Rural hospitals are about to lose another comrade.
Crittenden Regional Hospital, a 142-bed facility in West Memphis, Ark., said Monday that it has stopped admitting patients and will permanently shut down by Sept. 7.
The hospital has been facing a host of financial and operational challenges. It lost almost $3 million on $55 million in revenue in 2012, according to Crittenden Regional's latest Form 990 (PDF)
. That came one year after the hospital lost $1.3 million on $57 million in revenue. Reimbursement cuts and sharp declines in patient volumes led to those troubles.
Also, hospital officials said outgoing physicians and two fires negatively affected its outlook. Most recently, a fire kept the hospital closed for more than six weeks
. “Even the expansion of Medicaid in Arkansas and impressive enrollment rates in the Private Option by citizens in the service area were not enough to overcome these issues,” the hospital said in announcing its closing. Rather than merely expand Medicaid, Arkansas had opted for the so-called private option that provides residents with funds to find private insurance.
More than two dozen small, rural hospitals have closed since 2013. The plight of rural hospitals prompted the mayor of a small North Carolina town
this summer to walk 273 miles, from the site of his town's closed hospital to Washington, and advocate for legislation to protect small facilities.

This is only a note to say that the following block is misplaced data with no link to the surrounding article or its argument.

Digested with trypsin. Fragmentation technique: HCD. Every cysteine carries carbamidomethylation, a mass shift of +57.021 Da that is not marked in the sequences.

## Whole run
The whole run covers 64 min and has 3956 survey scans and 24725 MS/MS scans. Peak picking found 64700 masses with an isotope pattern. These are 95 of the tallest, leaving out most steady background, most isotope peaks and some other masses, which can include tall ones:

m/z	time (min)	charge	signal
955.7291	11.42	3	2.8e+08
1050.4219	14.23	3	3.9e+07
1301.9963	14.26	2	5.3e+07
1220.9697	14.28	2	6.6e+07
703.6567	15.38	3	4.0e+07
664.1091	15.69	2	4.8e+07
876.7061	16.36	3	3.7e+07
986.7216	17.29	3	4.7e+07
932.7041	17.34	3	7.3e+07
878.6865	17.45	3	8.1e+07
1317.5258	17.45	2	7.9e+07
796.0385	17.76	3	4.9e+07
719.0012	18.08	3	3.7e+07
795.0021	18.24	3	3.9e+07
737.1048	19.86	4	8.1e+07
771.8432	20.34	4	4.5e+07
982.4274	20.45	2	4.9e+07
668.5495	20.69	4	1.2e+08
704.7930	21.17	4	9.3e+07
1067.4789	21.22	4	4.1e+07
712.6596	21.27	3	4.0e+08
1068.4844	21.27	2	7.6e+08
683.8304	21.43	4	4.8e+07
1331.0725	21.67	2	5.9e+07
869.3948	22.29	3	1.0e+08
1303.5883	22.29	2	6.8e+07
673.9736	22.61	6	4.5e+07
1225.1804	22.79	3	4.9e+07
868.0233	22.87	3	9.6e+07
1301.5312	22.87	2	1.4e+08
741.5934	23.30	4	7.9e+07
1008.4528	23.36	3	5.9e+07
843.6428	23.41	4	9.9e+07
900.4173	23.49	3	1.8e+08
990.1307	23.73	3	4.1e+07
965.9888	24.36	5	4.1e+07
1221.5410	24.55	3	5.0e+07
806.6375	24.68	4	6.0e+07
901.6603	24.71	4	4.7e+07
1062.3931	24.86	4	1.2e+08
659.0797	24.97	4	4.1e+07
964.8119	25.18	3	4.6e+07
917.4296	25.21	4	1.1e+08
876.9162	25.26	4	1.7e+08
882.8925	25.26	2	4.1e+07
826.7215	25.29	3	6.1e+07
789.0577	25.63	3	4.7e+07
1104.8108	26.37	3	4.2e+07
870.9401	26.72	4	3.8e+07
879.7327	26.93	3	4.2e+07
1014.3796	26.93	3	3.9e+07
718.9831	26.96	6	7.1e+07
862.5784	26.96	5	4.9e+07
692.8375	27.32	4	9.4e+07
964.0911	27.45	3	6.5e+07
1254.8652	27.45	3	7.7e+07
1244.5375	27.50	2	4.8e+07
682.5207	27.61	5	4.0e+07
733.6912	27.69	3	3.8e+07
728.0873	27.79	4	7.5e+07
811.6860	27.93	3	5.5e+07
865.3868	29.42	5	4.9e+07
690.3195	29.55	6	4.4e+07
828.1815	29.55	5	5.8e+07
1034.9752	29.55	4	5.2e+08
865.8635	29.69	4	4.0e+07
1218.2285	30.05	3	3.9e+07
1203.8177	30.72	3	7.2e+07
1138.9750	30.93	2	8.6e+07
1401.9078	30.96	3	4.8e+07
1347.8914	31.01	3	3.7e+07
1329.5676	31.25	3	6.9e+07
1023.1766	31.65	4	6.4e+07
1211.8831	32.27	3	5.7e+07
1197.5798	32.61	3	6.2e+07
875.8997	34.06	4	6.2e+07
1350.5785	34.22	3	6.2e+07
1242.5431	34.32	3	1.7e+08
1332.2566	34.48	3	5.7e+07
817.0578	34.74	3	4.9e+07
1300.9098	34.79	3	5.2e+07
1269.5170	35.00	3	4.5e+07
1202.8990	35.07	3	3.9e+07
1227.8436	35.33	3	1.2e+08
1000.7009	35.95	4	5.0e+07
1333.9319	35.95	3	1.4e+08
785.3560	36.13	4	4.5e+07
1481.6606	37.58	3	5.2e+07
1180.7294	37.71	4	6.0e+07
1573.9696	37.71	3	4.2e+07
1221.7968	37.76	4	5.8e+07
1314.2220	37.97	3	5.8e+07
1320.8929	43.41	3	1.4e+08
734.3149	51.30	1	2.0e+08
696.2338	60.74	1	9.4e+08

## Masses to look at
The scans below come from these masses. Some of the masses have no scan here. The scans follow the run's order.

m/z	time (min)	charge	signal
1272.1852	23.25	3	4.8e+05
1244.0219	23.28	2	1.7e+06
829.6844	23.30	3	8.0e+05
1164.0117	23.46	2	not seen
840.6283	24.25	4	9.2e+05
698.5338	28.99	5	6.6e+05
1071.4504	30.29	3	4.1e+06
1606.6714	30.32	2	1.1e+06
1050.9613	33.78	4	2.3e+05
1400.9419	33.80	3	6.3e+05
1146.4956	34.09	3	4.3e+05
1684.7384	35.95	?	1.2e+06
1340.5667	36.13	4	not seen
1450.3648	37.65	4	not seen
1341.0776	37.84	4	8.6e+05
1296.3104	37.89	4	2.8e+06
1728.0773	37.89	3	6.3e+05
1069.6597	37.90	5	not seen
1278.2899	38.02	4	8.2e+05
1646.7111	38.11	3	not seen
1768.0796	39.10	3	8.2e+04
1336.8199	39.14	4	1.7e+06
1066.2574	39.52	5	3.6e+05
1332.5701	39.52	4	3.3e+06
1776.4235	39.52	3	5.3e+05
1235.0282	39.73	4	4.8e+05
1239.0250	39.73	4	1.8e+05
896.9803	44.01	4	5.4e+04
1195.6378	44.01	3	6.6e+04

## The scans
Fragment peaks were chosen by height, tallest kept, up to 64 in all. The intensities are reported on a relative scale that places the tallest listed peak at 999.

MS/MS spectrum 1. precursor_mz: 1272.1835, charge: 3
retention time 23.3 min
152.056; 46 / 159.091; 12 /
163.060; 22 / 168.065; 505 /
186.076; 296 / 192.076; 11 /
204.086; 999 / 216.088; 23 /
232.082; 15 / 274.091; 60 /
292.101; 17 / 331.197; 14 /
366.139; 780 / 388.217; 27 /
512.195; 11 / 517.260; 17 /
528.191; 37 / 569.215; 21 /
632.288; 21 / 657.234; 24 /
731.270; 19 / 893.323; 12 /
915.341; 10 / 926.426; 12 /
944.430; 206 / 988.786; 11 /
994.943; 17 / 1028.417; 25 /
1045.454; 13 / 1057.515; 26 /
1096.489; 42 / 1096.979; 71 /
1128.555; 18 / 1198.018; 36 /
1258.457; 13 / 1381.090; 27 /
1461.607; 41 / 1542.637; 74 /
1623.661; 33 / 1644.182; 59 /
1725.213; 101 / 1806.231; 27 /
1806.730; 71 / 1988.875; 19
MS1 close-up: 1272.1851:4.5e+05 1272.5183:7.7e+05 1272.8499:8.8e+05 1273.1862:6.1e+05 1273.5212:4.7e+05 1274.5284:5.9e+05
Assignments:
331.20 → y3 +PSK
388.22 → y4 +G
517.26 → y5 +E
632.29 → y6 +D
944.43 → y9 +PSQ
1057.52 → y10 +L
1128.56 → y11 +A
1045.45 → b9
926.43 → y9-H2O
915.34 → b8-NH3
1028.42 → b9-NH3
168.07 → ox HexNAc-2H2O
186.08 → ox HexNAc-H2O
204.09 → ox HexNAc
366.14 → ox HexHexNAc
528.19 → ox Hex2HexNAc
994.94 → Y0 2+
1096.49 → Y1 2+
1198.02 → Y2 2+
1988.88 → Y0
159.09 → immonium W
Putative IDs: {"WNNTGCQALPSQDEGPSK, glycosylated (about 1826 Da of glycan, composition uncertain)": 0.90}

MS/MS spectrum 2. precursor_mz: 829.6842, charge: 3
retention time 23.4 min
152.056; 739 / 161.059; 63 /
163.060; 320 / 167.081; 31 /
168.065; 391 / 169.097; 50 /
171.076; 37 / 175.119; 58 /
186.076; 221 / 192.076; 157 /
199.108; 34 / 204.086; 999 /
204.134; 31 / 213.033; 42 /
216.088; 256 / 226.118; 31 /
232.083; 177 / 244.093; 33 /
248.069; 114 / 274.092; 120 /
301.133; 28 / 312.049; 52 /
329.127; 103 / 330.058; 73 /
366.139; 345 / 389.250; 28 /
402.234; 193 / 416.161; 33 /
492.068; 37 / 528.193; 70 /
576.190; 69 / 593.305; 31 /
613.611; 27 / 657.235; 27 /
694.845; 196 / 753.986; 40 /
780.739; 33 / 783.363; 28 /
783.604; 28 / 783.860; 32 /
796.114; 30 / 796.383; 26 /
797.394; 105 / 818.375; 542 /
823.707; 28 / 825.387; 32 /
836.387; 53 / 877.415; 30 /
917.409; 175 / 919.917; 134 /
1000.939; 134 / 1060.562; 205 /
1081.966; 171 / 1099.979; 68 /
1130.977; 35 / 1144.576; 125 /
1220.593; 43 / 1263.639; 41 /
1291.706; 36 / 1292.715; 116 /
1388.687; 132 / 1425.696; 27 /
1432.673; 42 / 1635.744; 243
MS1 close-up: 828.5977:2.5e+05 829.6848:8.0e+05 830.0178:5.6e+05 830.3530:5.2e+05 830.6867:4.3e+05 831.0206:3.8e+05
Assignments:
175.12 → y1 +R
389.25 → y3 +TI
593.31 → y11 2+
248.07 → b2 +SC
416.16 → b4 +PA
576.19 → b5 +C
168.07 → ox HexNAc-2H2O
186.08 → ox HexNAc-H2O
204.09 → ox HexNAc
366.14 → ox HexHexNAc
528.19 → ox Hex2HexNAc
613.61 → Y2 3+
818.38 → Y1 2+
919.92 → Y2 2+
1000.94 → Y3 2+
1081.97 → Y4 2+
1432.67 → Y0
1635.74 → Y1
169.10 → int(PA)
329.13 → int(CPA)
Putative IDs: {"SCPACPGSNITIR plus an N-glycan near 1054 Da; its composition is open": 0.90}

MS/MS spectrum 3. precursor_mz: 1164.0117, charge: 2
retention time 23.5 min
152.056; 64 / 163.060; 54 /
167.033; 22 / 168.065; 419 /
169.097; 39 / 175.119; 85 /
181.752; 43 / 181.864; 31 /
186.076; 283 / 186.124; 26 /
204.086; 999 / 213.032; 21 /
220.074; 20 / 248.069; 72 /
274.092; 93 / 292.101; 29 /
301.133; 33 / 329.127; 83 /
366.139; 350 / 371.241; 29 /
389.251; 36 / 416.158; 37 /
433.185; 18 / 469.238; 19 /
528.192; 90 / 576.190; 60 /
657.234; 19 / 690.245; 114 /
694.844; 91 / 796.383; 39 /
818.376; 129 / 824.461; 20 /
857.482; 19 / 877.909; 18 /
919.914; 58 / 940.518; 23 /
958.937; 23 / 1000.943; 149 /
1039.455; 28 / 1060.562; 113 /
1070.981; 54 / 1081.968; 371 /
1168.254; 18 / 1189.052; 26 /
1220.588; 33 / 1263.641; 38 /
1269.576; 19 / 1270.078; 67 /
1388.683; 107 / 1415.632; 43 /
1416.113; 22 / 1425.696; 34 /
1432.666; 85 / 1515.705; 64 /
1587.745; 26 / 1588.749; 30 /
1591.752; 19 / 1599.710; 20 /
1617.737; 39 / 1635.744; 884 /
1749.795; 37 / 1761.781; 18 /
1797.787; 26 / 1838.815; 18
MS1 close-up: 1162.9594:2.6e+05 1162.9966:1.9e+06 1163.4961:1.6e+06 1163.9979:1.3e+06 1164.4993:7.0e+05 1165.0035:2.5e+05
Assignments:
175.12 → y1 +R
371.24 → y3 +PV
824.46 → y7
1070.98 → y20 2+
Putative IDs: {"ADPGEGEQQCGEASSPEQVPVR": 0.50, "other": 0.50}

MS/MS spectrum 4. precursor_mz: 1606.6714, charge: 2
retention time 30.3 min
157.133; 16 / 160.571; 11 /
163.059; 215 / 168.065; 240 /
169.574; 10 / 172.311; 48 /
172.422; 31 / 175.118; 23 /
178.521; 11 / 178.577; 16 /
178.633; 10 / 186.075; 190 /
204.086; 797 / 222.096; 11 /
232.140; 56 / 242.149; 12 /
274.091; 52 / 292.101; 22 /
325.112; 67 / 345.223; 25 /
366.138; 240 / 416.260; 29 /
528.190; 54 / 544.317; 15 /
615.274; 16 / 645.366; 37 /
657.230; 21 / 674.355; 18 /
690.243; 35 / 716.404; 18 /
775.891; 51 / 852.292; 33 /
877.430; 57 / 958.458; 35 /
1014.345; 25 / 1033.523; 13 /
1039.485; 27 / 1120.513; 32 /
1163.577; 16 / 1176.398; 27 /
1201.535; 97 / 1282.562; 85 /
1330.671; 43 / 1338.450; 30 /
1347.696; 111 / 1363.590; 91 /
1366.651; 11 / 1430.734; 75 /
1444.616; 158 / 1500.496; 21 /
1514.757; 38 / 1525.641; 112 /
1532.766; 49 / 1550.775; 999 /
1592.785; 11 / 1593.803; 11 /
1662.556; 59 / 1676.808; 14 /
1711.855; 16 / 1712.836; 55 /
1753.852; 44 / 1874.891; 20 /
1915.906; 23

Crittenden Regional was set to receive short-term financial help. Local media reports said
county voters overwhelmingly approved a 1% sales tax increase, which would have put about $30 million in the hospital's coffers after five years. The tax is not expected to be collected now.
Hospital executives and the board said the tax hike would not have been enough. Crittenden Regional, which has a loose relationship with Methodist Le Bonheur Healthcare in Memphis, Tenn., also looked for a system buyer, but it received no bites. Methodist officials were not immediately available for comment.
“Crittenden Regional has been home to many dedicated, talented physicians and employees, who have served patients and their families here in Crittenden County for the past 60 years,” hospital CEO Gene Cashman said in a statement. “We are grateful for their service and will make every effort to help them find new employment close to home.”Follow Bob Herman on Twitter: @MHbherman